Tribalism vs. Nationalism

Essay by T. NimritaUniversity, Bachelor'sA+, January 1996

download word file, 3 pages 4.3

Tribalism may replace nationalism

Picture a world in the next century organized not around nation-states but

around a new form of tribes sharing the same culture and values. It's a

world where you pledge allegiance not to a republic, but to a clan.

That possibility isn't too far-fetched when you take the current state of

our fracturing world and overlay new information technologies and the new

telecommunications infrastructure. Here's how it conceivably could play


This melting-pot business is not working out. America no longer seems able

to meld all the various peoples within its borders into one harmonious

whole. As the years go by, Americans seem to identify less with their nation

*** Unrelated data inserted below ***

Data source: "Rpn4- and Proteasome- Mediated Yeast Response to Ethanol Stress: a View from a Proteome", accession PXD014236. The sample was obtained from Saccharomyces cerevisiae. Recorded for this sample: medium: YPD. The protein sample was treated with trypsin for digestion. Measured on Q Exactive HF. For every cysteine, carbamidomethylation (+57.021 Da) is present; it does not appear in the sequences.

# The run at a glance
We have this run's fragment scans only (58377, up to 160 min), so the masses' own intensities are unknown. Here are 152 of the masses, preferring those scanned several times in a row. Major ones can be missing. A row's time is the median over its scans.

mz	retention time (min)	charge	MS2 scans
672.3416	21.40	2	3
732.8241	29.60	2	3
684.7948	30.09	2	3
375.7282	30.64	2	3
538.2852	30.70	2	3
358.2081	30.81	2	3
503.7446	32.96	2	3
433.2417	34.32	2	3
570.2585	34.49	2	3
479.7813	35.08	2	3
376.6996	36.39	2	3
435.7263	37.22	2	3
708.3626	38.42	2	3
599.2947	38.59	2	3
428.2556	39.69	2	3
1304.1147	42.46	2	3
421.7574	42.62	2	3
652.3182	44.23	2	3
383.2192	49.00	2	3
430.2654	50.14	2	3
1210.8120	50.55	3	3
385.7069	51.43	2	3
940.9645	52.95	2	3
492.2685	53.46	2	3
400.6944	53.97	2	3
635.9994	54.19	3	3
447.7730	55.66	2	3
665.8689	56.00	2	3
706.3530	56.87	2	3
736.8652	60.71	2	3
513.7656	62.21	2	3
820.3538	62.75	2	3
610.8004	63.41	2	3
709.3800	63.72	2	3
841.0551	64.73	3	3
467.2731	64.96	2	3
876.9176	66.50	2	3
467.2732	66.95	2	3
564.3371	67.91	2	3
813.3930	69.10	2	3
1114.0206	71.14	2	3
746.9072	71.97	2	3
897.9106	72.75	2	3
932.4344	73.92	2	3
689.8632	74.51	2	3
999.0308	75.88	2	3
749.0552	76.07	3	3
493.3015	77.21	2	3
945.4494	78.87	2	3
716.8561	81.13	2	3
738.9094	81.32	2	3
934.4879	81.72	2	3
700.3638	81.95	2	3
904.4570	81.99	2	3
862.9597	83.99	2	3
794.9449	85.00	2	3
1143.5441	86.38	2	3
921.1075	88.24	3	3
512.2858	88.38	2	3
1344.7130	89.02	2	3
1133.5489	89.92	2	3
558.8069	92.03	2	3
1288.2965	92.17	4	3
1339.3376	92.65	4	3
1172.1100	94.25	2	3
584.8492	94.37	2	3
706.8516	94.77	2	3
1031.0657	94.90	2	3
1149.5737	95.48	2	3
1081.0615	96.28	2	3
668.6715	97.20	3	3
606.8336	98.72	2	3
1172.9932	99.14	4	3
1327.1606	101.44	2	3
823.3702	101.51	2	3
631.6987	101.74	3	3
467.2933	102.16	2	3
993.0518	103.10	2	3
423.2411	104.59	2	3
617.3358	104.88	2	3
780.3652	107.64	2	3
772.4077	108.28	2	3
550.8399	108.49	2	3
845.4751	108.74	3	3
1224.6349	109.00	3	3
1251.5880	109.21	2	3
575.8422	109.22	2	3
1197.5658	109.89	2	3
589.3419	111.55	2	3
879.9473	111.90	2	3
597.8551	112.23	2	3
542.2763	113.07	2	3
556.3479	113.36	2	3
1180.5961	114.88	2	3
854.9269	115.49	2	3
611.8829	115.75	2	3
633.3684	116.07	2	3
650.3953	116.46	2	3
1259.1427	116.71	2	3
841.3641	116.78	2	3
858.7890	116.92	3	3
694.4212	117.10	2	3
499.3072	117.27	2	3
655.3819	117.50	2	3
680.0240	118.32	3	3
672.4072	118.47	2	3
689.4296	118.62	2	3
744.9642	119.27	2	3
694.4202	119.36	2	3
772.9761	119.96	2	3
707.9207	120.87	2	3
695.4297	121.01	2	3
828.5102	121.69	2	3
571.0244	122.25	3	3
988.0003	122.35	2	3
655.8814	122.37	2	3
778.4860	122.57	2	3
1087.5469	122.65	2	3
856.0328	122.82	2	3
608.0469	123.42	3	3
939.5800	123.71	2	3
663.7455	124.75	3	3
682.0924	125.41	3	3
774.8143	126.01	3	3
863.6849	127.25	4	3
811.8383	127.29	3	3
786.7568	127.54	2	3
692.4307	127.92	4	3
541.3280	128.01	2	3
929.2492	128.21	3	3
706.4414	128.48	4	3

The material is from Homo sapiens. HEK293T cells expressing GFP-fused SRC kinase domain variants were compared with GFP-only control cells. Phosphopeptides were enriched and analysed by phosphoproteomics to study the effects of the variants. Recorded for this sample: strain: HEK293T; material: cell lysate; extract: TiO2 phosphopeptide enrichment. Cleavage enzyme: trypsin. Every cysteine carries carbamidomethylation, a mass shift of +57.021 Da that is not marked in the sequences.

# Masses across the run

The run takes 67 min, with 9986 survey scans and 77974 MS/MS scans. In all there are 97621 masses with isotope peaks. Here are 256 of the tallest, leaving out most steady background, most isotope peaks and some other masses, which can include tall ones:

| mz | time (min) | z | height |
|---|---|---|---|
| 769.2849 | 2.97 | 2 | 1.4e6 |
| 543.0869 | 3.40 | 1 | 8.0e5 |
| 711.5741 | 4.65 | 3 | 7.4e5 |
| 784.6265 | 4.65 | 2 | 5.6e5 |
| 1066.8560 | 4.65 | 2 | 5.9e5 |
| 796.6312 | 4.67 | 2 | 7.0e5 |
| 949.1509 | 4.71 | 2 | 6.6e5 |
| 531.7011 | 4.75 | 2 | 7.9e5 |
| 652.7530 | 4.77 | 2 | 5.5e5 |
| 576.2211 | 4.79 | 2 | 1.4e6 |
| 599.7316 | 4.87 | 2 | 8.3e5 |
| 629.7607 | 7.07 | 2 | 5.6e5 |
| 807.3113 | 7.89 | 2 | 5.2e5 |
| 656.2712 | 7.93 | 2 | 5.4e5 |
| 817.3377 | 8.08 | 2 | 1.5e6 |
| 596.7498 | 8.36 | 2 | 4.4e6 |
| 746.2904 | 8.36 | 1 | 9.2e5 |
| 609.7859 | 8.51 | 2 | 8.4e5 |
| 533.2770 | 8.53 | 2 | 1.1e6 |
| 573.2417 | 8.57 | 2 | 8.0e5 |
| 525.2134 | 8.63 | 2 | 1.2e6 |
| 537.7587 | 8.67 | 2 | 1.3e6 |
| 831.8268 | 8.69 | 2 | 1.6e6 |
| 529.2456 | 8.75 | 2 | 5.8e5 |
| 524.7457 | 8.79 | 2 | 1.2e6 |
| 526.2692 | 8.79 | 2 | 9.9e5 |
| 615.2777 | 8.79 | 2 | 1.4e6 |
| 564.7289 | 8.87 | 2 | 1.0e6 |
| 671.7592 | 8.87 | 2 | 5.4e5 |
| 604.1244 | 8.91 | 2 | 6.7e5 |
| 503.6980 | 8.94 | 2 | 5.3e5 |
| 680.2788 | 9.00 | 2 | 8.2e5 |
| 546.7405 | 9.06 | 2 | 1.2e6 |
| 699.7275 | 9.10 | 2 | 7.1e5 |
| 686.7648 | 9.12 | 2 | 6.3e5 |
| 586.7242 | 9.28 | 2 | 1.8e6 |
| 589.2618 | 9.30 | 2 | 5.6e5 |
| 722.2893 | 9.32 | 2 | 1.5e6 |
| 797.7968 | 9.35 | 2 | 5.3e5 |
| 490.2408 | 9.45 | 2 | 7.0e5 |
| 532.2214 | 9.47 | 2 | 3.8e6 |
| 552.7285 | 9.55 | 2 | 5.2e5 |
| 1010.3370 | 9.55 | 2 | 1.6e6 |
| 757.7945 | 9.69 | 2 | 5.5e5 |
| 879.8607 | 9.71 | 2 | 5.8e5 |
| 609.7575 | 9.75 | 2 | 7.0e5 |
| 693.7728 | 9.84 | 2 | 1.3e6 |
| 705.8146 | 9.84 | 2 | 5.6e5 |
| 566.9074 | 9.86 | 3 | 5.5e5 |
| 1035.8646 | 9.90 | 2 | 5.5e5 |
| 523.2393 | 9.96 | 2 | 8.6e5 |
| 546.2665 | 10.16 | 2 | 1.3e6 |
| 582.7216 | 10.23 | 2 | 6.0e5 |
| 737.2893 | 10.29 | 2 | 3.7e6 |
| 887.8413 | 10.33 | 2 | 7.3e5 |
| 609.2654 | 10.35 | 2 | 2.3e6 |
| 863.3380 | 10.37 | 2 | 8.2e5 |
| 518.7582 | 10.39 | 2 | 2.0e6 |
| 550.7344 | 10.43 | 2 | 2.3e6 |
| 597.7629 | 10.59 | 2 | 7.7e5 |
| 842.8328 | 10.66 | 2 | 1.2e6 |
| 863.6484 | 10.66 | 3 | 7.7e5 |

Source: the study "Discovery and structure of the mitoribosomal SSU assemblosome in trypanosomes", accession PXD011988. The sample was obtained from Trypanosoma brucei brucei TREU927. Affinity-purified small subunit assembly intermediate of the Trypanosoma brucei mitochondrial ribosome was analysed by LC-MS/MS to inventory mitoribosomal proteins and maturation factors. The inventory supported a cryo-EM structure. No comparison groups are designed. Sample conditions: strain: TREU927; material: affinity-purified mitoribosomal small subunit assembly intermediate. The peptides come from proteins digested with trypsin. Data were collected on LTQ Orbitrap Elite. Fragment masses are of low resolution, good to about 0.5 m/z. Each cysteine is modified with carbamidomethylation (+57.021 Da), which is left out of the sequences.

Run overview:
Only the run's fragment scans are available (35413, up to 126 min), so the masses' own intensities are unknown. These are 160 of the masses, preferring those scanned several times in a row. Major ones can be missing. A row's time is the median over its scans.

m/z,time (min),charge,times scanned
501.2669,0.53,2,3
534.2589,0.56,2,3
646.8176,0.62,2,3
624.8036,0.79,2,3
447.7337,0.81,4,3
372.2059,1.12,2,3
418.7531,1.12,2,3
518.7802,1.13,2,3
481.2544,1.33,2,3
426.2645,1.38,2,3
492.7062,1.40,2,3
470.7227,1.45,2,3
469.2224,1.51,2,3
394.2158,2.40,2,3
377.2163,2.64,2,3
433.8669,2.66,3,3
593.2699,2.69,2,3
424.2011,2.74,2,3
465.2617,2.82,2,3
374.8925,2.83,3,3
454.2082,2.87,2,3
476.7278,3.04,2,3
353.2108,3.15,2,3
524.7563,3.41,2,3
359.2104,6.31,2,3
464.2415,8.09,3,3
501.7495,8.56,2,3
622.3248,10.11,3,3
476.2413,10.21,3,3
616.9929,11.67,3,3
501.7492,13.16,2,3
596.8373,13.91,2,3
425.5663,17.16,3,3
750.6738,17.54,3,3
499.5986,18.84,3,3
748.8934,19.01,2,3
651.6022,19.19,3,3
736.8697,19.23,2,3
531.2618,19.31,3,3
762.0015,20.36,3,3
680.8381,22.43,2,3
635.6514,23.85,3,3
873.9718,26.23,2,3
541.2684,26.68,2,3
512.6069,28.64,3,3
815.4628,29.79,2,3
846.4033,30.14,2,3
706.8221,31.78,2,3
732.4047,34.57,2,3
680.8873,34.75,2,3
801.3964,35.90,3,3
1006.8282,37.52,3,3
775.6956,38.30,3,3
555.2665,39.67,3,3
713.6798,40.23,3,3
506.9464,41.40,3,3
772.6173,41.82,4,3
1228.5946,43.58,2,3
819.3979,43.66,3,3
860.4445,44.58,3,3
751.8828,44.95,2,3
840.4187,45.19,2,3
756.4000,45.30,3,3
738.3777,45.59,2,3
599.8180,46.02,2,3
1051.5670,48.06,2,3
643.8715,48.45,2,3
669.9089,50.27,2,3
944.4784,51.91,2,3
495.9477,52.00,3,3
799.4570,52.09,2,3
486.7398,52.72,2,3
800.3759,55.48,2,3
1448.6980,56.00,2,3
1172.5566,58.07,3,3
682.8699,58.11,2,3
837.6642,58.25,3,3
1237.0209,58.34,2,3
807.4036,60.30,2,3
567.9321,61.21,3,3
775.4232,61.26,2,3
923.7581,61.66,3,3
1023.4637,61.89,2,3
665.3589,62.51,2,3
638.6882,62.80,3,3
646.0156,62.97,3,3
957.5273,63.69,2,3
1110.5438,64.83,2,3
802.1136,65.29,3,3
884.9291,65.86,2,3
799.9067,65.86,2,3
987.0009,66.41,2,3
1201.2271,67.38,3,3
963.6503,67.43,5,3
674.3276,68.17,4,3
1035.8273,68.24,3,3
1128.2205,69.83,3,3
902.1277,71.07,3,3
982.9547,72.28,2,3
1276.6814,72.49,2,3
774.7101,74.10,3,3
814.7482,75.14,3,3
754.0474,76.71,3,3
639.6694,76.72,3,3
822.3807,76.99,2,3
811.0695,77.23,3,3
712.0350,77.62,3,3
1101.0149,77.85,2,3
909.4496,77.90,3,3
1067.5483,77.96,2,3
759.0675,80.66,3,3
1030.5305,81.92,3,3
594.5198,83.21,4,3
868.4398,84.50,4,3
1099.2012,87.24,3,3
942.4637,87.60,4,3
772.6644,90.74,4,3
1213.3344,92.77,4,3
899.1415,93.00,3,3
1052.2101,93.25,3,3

and more with their various subgroups based on ethnicity, religion or race.

The rest of the world, now that the Cold War is over, is resuming its

long-simmering ethnic rivalries. Nations from the former Soviet Union to

Yugoslavia have broken apart into smaller nations based primarily on

ethnicity or religion.

Separatist factions are mounting serious challenges to

nations from Canada to Spain to India.

The idea of the large nation-state, grouping people together within

geographic boundaries, does not seem to work anymore. We have

organized that way for several centuries, but it's usefulness may be running

out. People seem to identify more with those sharing a common culture or

holding similar values.

People may rely on 'tribes' for education, security

Digital technologies can enhance -- or, depending on your perspective,

exacerbate -- such tendencies. They could allow people to connect with

people more like themselves regardless of where they live in the world. And,

ultimately, they could allow people to formally organize themselves that way.

Consider a world of the next century along the lines sketched out by Neal

Stephenson in his new science-fiction book, '...